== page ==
April 21, 2015
Members of the Downtown Issaquah Association have learned over the years that as clean as the city looks, there’s still a need to tidy up after a careless few.
Thus, the association’s annual effort to pick up trash in the downtown corridor has grown into a more encompassing event — the third annual, citywide Keep Issaquah Beautiful Day.
The cleanup is from 9 a.m. to noon April 25. The beautification project has grown past the length of Front Street to include: Read more
June 3, 2014
Who says 13 is unlucky?
The Downtown Issaquah Association’s annual ArtWalk returns June 6 for its 13th season, after having successfully transformed the city’s main corridor into the Eastside’s premier arts destination.
Karen Donovan, Downtown Issaquah Association executive director, said ArtWalk remains as popular as ever after 13 years.
“It’s just a great place for families to come down to check out the art and the live music, and kids activities with painting,” she said.
April 26, 2011
Future is undetermined for downtown boosters
The DownTown Issaquah Association has come under much criticism for reviewing and rewriting the job description of its leading staff member, and then hiring a new employee.
It may be that DIA needs to go one step further.
Currently, DIA has a community relations director and an events coordinator. It’s questionable whether both are really needed.
An events coordinator to manage ArtWalk five Friday nights a year, a car show in June, a spring cleaning of downtown, and a few other promotional activities that bring shoppers to Front Street and nearby businesses may be all DIA needs to focus on in this trimmer economy.
November 30, 2010
Carolers and artists add holiday magic to Christmas kickoff
Though nighttime darkness falls at about 4:30 p.m. this time of year, Issaquah’s annual Christmas tree lighting is poised to light up the night with colorful ornaments, caroling, hot cider and cookies.
June 29, 2010
Issaquah’s best-kept secret is back.
Music on the Streets, commonly known as MOTS, is coming to Issaquah for the fourth year in a row.
An offshoot of ArtWalk, a local success for the past eight years, MOTS is a fun, cultural live music event designed to draw people to downtown Issaquah.
This summer it will take over Front Street from Pedestrian Park, between JaK’s Grill and Mandarin Garden restaurant, to Stage 195, 195th Front St. N., in front of Stella and artbyfire.
From June 24 until Sept. 24, nearly 50 live music acts will perform every Thursday, Friday and Saturday evening. Every event is free to the public.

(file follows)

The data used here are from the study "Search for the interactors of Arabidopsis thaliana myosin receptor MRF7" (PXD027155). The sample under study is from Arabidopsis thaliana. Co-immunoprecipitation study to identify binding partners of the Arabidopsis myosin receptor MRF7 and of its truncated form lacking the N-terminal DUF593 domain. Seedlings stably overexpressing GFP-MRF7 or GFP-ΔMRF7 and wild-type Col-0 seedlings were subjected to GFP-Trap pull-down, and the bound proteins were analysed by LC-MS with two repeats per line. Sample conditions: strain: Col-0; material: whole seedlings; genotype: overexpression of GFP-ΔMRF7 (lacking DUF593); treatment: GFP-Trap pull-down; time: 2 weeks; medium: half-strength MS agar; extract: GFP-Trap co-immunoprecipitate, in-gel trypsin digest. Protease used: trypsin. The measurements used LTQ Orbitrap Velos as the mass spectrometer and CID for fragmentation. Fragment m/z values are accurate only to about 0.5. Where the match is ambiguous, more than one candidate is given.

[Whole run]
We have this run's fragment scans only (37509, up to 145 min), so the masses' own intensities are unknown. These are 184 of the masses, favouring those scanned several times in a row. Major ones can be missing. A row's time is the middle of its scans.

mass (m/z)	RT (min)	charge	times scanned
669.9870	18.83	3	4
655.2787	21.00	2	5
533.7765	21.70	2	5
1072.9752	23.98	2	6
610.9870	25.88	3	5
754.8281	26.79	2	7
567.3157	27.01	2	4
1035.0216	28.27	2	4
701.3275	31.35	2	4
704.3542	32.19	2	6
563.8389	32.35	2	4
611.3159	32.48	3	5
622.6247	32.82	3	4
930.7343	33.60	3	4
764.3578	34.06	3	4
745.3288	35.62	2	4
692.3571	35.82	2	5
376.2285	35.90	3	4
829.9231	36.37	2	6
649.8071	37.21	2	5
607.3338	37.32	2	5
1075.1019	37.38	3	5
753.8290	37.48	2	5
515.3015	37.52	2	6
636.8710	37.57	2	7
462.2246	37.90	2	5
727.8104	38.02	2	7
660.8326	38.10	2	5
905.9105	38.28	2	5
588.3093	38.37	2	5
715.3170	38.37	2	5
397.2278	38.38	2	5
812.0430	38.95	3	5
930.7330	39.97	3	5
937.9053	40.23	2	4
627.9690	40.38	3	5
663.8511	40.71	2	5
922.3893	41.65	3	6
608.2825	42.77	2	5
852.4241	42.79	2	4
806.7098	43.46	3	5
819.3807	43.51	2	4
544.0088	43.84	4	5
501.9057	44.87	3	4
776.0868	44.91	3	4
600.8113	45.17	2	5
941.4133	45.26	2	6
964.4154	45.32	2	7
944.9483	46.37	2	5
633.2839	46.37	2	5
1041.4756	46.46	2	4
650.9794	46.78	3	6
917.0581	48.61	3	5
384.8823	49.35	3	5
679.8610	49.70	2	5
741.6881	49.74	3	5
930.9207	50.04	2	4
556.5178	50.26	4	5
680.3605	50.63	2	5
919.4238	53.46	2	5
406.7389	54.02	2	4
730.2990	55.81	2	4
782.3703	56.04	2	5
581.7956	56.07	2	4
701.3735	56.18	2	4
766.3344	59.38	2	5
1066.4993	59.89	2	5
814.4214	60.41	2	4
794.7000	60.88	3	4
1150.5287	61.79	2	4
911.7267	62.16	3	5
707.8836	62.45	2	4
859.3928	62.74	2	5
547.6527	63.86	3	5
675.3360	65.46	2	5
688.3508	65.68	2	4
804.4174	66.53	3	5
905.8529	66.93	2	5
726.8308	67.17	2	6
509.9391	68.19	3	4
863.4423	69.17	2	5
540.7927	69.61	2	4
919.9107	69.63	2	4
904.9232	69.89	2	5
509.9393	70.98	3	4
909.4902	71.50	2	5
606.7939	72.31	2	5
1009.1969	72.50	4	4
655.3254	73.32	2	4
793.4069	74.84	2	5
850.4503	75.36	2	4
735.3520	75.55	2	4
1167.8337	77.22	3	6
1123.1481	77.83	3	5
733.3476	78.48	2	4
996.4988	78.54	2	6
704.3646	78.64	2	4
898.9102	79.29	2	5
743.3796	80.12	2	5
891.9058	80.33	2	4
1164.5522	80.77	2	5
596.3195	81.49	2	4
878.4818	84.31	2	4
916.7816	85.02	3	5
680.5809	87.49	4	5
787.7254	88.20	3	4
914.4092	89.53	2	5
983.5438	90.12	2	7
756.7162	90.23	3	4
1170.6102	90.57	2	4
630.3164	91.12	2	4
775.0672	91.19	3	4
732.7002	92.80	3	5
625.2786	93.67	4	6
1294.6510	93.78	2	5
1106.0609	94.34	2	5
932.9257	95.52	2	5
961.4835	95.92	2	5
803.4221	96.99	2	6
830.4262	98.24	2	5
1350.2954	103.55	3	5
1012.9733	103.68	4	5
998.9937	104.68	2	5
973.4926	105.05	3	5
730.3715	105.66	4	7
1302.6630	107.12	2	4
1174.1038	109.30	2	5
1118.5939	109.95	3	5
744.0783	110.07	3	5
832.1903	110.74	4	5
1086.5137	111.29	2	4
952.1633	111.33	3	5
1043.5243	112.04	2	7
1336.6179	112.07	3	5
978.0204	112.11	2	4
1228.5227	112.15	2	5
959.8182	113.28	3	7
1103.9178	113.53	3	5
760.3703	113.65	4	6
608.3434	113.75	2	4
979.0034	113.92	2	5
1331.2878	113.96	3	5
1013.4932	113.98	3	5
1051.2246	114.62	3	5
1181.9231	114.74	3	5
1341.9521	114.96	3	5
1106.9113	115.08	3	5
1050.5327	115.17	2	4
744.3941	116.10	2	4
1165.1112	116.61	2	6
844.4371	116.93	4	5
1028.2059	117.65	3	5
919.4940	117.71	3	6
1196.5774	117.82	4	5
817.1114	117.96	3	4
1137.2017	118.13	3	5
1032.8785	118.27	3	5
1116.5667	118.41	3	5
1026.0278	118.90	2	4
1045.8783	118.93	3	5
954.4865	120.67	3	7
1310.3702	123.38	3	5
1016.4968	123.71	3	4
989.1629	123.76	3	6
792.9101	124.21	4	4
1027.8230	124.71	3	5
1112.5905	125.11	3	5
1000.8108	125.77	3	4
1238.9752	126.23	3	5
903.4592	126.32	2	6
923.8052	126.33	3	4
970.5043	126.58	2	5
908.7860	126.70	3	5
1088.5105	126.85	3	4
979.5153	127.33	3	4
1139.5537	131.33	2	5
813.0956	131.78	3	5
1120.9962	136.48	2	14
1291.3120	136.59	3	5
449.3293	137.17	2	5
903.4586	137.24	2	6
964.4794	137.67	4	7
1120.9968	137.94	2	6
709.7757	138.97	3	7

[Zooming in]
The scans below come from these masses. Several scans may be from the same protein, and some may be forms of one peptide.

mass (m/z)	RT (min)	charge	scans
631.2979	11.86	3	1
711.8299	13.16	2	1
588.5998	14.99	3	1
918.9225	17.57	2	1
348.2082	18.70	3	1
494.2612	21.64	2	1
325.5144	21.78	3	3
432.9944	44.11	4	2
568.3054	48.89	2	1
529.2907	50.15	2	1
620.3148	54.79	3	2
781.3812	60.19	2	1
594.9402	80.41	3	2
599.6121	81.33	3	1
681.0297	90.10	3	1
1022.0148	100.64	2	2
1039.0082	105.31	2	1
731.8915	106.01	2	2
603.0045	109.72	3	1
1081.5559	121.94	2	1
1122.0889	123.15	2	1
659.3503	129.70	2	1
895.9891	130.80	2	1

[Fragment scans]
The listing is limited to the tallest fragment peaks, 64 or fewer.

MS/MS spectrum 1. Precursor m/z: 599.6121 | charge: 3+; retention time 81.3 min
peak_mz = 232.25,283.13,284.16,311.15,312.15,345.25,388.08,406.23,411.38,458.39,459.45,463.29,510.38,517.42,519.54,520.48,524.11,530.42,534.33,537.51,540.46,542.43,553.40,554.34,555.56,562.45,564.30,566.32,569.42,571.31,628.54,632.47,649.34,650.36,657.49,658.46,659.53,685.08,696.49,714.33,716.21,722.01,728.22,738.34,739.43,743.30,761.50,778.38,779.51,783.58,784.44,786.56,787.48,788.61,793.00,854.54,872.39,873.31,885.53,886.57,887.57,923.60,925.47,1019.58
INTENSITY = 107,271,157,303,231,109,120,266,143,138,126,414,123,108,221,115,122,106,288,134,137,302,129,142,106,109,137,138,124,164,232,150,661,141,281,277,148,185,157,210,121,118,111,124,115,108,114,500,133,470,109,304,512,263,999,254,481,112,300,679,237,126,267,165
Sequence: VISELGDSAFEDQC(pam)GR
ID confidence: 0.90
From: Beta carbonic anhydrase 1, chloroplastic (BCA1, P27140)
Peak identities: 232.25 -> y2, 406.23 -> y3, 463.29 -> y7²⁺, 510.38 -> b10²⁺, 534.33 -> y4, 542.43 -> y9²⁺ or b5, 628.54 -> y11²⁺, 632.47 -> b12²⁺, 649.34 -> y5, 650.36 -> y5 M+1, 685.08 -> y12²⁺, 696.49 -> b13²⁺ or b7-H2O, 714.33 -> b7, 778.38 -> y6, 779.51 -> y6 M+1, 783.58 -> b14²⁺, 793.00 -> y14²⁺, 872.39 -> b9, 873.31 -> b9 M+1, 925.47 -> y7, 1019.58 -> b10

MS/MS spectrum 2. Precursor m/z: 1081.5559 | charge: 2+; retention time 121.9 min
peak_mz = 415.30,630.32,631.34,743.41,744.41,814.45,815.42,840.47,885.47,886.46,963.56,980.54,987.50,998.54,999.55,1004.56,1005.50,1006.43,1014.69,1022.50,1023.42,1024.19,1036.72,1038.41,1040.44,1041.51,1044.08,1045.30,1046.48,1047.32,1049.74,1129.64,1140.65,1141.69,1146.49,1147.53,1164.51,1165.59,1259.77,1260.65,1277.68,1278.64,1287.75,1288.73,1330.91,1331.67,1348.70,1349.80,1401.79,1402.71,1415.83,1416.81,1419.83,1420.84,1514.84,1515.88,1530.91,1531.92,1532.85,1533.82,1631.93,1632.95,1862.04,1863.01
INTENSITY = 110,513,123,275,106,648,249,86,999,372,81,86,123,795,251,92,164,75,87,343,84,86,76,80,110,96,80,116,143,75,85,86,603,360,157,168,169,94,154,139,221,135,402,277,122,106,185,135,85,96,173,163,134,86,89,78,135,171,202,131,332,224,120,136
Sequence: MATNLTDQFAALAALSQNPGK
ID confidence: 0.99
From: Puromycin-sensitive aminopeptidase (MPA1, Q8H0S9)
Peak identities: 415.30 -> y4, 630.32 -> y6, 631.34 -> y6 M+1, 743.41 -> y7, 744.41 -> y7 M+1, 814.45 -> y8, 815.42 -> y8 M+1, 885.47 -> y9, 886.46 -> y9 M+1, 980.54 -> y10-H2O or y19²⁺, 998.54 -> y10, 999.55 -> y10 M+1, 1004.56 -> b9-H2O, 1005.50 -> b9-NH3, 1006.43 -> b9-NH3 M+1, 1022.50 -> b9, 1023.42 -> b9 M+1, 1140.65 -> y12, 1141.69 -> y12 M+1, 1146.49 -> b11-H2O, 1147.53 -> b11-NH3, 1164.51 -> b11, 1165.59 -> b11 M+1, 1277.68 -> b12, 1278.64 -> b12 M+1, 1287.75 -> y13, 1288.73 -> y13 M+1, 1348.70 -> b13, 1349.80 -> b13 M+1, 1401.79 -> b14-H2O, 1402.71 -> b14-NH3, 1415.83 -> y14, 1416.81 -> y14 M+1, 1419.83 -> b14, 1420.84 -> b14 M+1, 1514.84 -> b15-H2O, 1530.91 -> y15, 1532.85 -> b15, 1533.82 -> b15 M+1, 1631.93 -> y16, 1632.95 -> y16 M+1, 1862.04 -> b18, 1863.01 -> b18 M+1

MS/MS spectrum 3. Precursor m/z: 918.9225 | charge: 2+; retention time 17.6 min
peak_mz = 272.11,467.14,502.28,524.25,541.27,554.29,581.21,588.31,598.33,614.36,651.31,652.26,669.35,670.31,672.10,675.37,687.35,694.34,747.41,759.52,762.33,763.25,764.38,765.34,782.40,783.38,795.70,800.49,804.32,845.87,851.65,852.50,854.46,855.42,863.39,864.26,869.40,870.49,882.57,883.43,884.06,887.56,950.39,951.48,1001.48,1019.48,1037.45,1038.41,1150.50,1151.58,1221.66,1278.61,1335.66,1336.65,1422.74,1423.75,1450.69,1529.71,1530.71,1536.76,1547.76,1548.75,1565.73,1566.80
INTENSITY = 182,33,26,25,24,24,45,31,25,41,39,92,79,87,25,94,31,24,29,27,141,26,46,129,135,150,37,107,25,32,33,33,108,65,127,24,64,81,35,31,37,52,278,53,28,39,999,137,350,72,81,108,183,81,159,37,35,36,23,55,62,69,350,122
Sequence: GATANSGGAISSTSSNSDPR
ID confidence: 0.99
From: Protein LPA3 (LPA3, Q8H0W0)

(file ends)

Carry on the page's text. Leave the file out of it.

The idea was born from the huge popularity of musical acts that performed at ArtWalk. This year, some of the artists performing at MOTS will also perform at ArtWalk.
“It helps keep the area alive,” Events Director Michael Johnson said. “It’s fun and it brings a vibe and atmosphere to Issaquah.”
All of the music is kid friendly, making the mini concerts perfect events to attend as a family.
Unlike other summer concerts, MOTS is ideal for passers-by to come and go as they please. Read more
March 16, 2010
Advocates for downtown Issaquah want to transform the space between Jak’s Grill and Mandarin Garden from a blah concrete expanse into a vibrant park for pedestrians, musicians and festival vendors.
Michael Johnson, events director for the DownTown Issaquah Association, asked Dar Webb, a landscape architect and a downtown tenant, to re-envision the space known as Pedestrian Park. Webb presented a park lined with trees, planters and public art.
“That place would be unbelievably packed if we opened it up like this,” Johnson said.
The proposal received a warm reception from the city Arts Commission when Johnson and Webb presented renderings and discussed the idea March 8. However, any proposal to remake the park must go through the public process for all city projects.
The proposal presented last week merely shows how Pedestrian Park could be improved. Any eventual upgrades to the park will look different from the renderings Webb prepared.
Johnson said he hopes the proposal will encourage business owners, city officials and residents to re-envision the space. Read more
October 6, 2009
Long before she launched her bid for City Council, before she even became a city resident, Joan Probala laid the groundwork for her campaign. Probala and her family moved to South Cove in 1979, decades before the neighborhood along Lake Sammamish would be annexed into Issaquah.
When Probala talks about her candidacy — and she talks about her candidacy a lot these days — she mentions her role in extending city limits to include South Cove, where residents voted for annexation in November 2005.
Probala, a real estate agent and former Issaquah Chamber of Commerce president, touts her ability to bring together South Cove community groups. Her credentials as a member of the city Arts, Planning Policy and Sister Cities commissions form a cornerstone of her bid. Read more